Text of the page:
We were just discussing why *this one in particular* isn't really a fallacy per se.
But pointing out that it's not one of the other formal fallacies doesn't really explain why it isn't a fallacy at all.
The world is so exquisite with so much love and moral depth, that there is no reason to deceive ourselves with pretty stories for which there's little good evidence. Far better...is to look death in the eye and to be grateful every day for the brief but magnificent opportunity that life provides.

Offline Johnny Slick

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Re: Logical Fallacy: saying we should do something thats already being done
« Reply #14 on: April 27, 2017, 12:01:47 PM »
A non sequitur is also a formal fallacy though
Right, that was the point. Most of the various types and subtypes of informal fallacies are formally just different non sequiturs.

Quote
We were just discussing why *this one in particular* isn't really a fallacy per se.
But pointing out that it's not one of the other formal fallacies doesn't really explain why it isn't a fallacy at all.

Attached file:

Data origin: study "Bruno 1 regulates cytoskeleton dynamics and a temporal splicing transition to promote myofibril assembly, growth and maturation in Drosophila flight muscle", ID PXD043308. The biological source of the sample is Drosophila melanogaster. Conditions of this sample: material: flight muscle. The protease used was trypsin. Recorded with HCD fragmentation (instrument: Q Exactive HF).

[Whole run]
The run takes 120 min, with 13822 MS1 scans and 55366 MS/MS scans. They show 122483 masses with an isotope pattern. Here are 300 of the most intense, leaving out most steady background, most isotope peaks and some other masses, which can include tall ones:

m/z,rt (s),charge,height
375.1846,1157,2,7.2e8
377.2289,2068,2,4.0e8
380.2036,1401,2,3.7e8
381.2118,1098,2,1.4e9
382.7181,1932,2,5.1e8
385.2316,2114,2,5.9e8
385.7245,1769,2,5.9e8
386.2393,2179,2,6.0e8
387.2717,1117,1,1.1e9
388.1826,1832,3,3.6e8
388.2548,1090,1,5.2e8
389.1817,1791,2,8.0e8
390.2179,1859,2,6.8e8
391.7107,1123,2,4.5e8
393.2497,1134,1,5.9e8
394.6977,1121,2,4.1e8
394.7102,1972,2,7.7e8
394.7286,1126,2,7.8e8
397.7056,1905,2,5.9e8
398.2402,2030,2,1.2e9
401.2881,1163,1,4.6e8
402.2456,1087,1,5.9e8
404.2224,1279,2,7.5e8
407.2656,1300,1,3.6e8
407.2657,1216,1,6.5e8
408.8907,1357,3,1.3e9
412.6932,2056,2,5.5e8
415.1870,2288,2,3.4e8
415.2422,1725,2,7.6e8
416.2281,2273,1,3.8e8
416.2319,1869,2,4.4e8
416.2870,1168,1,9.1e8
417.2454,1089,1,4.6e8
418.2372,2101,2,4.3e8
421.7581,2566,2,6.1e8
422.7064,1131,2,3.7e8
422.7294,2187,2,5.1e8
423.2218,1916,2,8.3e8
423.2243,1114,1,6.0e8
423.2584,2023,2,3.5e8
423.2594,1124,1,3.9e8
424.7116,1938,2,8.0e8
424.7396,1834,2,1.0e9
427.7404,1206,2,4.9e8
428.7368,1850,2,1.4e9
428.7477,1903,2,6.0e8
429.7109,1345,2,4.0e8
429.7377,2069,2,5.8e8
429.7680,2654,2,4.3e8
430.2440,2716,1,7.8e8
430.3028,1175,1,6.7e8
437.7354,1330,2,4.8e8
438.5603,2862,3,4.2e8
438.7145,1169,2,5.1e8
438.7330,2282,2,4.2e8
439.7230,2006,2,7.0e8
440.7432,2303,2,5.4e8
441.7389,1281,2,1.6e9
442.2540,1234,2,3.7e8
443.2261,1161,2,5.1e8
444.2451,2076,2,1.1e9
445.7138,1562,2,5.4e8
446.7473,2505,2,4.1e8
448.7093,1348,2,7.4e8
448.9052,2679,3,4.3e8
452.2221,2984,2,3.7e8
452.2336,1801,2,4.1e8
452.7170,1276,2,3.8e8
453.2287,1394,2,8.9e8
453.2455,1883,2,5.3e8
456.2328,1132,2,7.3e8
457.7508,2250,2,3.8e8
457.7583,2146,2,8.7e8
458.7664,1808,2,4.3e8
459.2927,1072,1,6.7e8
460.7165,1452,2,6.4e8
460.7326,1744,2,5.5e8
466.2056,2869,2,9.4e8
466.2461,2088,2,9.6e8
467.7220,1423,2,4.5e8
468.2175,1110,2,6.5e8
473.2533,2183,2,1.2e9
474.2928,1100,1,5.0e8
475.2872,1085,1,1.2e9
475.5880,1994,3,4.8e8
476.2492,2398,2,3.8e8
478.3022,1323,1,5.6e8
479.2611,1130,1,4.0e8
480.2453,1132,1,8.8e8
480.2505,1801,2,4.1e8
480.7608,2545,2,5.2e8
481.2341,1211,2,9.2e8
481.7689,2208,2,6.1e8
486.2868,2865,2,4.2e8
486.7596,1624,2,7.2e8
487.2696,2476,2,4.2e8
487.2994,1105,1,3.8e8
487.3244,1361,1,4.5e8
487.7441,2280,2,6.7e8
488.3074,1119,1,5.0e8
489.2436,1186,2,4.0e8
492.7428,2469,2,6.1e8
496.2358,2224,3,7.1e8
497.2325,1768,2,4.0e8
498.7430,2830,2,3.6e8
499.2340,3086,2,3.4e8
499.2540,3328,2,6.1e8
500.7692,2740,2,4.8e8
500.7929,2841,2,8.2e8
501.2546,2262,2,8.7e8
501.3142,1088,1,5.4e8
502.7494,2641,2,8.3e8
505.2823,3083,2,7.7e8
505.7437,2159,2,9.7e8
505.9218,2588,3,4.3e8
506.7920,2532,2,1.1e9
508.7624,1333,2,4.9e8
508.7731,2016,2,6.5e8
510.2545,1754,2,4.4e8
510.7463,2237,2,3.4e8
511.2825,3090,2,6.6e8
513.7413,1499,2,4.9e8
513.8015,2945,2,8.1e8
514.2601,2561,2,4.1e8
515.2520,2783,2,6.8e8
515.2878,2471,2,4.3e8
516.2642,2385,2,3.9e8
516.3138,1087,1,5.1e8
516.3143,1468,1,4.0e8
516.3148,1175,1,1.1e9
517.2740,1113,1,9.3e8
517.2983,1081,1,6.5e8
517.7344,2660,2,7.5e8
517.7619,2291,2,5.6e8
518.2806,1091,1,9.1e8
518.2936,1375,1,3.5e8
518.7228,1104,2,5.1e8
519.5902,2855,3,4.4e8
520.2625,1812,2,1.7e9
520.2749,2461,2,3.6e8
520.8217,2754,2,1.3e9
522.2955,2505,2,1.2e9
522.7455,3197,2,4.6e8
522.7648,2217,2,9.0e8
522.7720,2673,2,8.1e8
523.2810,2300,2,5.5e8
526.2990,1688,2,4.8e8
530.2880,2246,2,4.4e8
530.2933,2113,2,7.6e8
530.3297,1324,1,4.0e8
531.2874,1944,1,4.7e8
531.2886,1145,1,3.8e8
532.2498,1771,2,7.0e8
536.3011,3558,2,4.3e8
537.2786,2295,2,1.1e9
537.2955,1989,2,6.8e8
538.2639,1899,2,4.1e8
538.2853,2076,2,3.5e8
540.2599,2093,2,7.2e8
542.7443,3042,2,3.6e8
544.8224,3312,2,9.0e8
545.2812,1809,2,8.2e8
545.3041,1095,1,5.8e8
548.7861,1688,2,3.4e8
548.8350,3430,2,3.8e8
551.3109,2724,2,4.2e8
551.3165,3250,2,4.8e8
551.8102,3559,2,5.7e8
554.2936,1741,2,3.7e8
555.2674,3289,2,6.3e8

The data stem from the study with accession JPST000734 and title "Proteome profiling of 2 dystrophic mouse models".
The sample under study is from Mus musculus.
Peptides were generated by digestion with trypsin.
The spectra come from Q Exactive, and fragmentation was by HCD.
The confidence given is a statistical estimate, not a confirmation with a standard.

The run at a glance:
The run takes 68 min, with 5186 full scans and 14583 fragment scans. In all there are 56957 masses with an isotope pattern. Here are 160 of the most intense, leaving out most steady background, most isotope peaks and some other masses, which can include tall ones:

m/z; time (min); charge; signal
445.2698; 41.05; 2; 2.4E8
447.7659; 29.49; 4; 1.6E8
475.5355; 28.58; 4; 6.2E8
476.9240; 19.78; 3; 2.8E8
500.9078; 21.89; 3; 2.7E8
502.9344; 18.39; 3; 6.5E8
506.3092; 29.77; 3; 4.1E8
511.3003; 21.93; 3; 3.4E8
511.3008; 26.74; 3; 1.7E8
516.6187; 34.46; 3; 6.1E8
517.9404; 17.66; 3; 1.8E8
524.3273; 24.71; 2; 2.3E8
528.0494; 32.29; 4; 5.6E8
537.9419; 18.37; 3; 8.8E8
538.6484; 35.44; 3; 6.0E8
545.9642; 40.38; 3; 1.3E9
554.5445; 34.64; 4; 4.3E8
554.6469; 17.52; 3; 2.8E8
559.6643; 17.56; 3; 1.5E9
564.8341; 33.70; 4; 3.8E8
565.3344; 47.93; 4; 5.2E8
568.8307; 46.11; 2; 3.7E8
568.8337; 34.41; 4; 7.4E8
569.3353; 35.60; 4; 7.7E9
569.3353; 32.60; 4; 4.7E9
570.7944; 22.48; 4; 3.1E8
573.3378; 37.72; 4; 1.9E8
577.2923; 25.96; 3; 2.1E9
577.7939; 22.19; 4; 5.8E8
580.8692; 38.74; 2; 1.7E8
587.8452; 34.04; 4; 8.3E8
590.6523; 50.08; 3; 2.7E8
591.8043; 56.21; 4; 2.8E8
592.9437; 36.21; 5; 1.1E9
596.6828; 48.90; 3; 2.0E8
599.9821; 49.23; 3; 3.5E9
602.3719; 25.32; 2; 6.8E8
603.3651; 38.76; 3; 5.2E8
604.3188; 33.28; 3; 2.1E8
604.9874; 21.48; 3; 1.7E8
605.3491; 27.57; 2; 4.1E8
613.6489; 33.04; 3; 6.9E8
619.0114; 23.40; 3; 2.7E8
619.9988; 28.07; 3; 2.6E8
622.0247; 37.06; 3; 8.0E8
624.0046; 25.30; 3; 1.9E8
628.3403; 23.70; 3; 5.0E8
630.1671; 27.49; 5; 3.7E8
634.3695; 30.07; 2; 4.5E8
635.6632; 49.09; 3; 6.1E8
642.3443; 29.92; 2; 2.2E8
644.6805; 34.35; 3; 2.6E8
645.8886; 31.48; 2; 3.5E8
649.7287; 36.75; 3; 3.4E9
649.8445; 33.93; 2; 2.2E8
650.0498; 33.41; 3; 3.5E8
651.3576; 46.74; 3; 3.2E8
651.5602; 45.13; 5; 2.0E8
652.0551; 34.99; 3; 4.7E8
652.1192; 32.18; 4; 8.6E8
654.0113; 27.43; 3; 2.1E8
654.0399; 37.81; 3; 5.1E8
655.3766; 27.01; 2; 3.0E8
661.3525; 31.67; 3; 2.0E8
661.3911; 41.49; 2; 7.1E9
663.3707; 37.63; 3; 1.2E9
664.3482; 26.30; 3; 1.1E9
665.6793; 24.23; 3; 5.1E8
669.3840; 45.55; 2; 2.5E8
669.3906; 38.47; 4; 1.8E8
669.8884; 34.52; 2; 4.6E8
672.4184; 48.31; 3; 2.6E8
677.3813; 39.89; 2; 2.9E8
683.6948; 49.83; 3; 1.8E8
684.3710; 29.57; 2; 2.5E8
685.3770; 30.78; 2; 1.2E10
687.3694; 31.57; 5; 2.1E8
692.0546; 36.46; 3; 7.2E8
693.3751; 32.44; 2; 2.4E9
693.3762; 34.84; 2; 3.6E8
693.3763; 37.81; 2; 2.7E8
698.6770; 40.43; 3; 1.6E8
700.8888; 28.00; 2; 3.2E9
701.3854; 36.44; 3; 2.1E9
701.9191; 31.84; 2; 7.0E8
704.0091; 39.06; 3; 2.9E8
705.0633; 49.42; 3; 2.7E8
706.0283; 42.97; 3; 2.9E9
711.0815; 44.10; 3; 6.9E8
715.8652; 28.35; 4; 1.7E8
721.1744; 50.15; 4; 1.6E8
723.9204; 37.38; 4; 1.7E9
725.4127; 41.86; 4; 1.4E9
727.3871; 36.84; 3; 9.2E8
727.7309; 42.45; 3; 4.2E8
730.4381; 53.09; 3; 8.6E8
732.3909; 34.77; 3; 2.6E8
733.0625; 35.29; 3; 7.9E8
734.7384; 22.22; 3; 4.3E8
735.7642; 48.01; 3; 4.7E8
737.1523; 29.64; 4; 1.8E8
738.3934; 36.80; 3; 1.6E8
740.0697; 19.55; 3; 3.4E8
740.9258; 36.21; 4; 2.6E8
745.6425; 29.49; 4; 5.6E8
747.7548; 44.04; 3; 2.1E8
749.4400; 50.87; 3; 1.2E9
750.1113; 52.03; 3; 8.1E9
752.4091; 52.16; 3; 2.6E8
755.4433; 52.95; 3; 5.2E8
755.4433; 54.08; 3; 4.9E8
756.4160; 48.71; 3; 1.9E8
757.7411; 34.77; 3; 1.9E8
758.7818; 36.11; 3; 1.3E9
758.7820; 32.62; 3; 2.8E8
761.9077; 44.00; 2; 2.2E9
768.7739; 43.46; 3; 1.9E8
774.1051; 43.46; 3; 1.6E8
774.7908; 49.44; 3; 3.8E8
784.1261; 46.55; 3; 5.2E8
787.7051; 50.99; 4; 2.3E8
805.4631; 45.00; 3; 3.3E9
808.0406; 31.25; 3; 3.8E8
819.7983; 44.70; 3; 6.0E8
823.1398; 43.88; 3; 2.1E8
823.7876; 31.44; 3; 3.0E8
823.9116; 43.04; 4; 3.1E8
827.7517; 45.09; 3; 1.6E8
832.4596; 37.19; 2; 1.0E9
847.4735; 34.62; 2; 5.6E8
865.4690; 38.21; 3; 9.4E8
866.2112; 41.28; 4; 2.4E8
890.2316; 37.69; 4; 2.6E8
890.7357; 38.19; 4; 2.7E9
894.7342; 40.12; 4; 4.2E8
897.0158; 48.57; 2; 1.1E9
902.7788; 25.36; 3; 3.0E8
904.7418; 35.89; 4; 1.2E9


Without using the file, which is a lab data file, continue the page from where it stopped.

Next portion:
I guess I don't know how else to say what I'm saying... when I say "it's not a fallacy" I don't mean that in a "oh yeah, that's basically an okay thing to say" way, I mean that in that "this isn't even wrong" way that only seems to come out when you do something especially damning in a debate. The reasoning is so bad it's not even a fallacy. To have fallacies you have to have premises that could be true, and the statement in the OP doesn't.

If what we really want to get at is "how to tackle these in the real world", which I will say is a much more interesting question than "is this a fallacy", I think you have a couple of options:

- Don't even begin to accept the other premises or the conclusion or the structure or anything else until you get the other party to dump the false premise.
- If you think they aren't taking the debate seriously, I'd probably do the "yeah, that's not even wrong, it's so bad" thing.
Speak what you think now in hard words, and to-morrow speak what to-morrow thinks in hard words again, though it contradict every thing you said to-day.

- Ralph Waldo Emerson